Auto123 reviews the 2022 Acura NXS Type S.
For 2022, the Acura NSX has been given its place in the world of Type S, that performance nameplate over at Acura that has already graced the likes of the MDX crossover and the TLX sedan. Indeed, it may seem strange that the NSX, the most performance-oriented model in Acura’s lineup, has had to wait its turn to get the Type S treatment, but when you consider just what all that entails for Acura’s supercar, you start to understand that indeed, this is a great example of how good things come to those who wait.
The power of S
First of all, the transition to S spec has done wonders for the styling of the NSX. What used to be a car that looked stuck between a McLaren and an Audi R8 has been transformed into something more bespoke thanks to tweaked headlights, front splitter, new wheels and, perhaps most notable of all, a massive rear diffuser similar to what you might see on the NSX GT3 race car. Add the Indy Yellow Pearl paint seen here with contrasting black badging, and you have one heck of a head-turning hybrid supercar.
Look inside, and further details emerge. There’s more use of Alcantara suede (the entire headliner and a-pillars are covered in this more race car-like material) as well as NSX logos on the seatbacks. Under the rear hood, there’s also an all-new engine finished in red that looks a lot like The Predator before it bears its fangs.
Added to which, the NSX’s interior is a surprisingly roomy place to sit considering its looks. You shouldn’t have as much headroom, as much legroom and as much elbow room as you do, but the reality is taking a seat in the Type S takes little of the wriggling adjustments required upon entering low-slung sports cars and super sports cars not named Porsche 911.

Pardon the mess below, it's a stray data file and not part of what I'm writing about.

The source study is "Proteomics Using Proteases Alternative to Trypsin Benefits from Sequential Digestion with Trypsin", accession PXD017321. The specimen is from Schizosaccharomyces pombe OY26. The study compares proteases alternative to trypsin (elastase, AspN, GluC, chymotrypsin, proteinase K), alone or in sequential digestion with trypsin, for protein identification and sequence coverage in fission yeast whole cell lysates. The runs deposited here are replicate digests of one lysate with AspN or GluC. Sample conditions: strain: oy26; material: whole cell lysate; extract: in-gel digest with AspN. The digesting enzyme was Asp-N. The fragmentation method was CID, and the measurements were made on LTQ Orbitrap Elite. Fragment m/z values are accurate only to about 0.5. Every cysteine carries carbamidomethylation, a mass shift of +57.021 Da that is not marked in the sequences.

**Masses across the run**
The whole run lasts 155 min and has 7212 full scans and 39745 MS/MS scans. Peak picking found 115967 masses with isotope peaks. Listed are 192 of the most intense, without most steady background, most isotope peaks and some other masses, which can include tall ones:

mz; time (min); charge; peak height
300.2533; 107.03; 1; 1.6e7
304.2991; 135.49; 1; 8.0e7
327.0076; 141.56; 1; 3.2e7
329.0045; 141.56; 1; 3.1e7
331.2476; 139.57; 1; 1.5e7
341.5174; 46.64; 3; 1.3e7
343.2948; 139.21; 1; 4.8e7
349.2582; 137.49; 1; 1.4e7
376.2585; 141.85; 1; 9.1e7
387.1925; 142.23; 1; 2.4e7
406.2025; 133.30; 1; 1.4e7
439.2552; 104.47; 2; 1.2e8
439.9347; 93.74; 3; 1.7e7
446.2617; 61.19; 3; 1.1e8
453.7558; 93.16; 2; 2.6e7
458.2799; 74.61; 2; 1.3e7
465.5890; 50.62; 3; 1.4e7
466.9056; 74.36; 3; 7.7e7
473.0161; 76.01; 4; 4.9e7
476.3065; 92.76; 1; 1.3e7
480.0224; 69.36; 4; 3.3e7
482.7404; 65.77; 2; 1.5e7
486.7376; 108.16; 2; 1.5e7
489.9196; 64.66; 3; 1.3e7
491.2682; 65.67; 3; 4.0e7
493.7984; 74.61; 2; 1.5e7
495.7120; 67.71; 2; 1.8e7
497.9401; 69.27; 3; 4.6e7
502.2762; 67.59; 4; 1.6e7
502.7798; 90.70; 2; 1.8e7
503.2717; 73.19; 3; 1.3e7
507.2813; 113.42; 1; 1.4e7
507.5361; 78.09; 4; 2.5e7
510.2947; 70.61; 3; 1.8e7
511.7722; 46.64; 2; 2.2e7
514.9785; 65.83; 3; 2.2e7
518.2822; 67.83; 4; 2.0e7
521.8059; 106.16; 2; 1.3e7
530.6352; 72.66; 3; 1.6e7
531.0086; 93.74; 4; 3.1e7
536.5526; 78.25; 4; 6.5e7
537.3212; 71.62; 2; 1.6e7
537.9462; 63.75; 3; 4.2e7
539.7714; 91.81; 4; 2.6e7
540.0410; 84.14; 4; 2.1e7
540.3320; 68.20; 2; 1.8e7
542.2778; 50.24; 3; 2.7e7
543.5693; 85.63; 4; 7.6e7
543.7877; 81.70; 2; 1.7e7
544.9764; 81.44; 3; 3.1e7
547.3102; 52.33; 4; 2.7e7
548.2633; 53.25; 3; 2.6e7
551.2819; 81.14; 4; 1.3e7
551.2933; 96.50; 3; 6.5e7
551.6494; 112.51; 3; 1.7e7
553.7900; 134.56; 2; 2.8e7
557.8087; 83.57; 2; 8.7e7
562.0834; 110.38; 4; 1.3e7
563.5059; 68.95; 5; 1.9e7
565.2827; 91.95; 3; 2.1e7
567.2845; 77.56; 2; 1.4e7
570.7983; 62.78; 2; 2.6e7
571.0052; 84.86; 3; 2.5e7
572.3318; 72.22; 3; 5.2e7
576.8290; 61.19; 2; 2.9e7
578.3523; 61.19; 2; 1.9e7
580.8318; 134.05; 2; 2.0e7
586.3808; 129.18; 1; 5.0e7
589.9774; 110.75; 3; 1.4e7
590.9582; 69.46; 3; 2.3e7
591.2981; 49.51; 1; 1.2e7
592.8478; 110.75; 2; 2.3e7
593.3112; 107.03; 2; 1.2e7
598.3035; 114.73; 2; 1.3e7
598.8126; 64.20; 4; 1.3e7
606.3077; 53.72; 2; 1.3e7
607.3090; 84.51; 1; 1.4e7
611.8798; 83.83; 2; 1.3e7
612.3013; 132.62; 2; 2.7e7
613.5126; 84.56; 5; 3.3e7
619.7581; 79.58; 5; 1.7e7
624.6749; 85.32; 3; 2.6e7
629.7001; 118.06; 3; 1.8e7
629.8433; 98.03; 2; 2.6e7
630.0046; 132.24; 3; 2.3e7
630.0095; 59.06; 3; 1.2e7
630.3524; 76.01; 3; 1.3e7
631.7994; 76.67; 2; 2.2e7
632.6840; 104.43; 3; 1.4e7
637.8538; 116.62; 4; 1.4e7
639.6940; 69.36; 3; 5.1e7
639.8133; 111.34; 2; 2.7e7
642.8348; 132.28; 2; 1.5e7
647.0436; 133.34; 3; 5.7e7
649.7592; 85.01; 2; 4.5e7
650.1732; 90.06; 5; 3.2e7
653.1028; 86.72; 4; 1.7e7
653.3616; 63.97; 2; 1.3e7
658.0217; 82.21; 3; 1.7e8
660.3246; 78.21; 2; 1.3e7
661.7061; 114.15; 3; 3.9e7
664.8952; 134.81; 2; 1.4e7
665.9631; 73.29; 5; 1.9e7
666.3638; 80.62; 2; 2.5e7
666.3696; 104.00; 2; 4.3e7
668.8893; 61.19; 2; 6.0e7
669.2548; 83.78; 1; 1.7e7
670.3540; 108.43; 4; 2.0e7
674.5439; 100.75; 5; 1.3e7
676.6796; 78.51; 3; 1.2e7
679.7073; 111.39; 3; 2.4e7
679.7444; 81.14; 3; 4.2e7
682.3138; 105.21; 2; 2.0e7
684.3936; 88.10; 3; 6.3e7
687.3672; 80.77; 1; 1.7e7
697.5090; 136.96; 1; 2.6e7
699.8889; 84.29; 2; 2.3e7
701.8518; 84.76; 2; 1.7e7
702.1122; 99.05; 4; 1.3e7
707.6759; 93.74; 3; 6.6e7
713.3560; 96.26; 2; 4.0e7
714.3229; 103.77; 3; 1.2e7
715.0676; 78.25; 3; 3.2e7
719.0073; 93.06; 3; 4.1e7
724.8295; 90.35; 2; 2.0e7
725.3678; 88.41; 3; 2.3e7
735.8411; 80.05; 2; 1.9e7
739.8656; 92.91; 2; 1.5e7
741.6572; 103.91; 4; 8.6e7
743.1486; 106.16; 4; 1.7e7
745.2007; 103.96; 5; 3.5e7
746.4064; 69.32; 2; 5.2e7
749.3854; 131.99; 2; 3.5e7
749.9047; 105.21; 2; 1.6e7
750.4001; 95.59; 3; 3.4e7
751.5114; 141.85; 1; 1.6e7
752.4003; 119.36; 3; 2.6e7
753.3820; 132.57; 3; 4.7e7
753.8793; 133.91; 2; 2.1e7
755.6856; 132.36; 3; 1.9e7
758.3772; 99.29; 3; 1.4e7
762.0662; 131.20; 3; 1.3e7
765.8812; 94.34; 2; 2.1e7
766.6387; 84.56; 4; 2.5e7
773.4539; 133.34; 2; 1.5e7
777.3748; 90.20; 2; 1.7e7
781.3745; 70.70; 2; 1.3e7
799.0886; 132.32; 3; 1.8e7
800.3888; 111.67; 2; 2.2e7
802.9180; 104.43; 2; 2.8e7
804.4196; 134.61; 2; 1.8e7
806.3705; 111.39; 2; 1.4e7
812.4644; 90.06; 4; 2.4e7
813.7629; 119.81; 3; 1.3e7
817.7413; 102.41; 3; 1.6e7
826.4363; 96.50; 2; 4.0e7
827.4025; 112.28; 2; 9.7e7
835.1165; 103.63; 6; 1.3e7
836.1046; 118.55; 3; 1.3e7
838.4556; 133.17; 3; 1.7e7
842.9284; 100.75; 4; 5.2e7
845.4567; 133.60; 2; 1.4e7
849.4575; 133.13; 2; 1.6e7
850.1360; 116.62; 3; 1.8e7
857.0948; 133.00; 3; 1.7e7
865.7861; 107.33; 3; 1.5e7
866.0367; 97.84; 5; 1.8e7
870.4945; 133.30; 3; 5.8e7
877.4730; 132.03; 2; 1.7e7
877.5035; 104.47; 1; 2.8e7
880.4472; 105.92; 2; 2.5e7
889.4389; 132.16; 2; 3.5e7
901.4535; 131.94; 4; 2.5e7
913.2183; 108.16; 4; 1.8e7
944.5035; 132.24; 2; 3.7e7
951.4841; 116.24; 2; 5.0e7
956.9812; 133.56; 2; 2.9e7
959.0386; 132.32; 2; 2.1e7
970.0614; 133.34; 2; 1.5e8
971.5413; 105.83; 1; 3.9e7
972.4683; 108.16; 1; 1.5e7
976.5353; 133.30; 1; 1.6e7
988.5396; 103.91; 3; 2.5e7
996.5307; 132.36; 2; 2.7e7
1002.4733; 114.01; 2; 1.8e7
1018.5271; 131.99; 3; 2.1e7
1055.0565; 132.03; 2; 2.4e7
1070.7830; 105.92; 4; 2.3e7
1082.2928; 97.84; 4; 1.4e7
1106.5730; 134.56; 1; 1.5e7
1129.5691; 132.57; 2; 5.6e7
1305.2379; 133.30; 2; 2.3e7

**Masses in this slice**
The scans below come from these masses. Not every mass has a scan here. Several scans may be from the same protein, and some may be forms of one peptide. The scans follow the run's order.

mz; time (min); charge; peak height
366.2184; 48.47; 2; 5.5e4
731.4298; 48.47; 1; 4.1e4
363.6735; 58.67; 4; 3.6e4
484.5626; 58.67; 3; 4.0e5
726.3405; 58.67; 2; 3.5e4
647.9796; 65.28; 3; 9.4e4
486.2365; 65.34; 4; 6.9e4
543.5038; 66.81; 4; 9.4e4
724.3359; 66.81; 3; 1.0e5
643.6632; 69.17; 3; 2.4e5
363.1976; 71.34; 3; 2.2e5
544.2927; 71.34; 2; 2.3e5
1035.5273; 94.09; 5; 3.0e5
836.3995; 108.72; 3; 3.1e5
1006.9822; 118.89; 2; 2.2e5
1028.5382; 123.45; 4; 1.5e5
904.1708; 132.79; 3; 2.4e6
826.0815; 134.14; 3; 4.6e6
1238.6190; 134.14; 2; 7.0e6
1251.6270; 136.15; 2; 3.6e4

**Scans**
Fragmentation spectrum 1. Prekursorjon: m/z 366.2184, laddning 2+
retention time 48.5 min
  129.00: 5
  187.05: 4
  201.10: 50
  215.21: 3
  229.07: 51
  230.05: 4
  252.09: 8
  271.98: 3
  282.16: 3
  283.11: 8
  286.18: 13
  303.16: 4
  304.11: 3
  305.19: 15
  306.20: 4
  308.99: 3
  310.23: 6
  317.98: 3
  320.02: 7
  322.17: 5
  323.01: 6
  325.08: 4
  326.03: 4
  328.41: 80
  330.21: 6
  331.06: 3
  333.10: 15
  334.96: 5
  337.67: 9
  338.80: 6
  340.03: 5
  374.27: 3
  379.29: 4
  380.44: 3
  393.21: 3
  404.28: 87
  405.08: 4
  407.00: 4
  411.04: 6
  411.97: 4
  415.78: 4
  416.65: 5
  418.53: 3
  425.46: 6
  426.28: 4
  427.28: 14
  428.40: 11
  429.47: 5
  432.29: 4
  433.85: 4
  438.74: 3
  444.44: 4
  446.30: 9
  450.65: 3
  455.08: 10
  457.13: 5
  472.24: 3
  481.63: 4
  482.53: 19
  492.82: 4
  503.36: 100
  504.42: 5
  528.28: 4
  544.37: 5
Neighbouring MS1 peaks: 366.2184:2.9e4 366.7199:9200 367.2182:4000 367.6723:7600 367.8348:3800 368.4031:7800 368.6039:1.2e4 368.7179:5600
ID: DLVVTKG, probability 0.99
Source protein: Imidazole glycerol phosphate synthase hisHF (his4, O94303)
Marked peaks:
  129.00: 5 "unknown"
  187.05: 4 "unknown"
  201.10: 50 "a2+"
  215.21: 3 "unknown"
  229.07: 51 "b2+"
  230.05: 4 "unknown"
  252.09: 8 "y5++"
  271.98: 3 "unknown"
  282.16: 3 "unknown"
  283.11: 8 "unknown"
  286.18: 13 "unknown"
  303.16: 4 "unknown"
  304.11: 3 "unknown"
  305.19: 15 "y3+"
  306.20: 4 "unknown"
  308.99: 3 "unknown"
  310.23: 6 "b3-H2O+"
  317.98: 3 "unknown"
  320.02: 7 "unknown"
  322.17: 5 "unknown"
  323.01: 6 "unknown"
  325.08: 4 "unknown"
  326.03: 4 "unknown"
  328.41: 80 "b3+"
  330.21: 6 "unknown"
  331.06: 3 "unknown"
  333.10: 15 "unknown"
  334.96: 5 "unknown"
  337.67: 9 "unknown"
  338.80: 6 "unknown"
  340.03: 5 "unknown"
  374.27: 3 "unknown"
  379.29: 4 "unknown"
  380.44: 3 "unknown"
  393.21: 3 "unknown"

Even with all that literal elbow room, the driving position is ensconcing enough, and the chunky steering wheel (trimmed here in carbon fibre thanks to my tester’s Lightweight package that shaves 58 lb of weight) well-placed enough, that you get the leverage required to saw through mountain roads and racetrack curves alike. There’s no shift lever to speak of – a pair of paddles and a button bank perform the combined duty of a traditional lever – but just as the cabin geometry is well orchestrated, the paddles are well-shaped so they’re easily reached by outstretched digits.
Speaking of the transmission buttons, many out there have bemoaned them, both here and on other Acura products, but I don’t take as much issue. Indeed, I’ve experienced systems like these from other manufacturers that are less responsive than I’d like, but I didn’t find that to be the case here. Hit the D button and you’re good to go; a switch to reverse follows suit, meaning three-point turns aren’t the laggy affair they can sometimes be.
Behind the wheel sits a fully digitized gauge cluster that isn’t quite as modern-looking as some of the competition, but the fonts are easily legible and the way the needle sweeps ‘round the tach is a nice and quick.
What I can’t so easily forgive is the infotainment system. Unlike the all-new Integra – or even the RDX and MDX SUVs – the NSX makes do with the older system that feels lifted directly from an older Honda. That means no volume adjustment knob, a small display with left-side touch panel filled with tiny buttons and retro graphics. Seems there’s no rule that says a $220,000-plus supercar needs to have the latest and greatest in terms of in-car entertainment…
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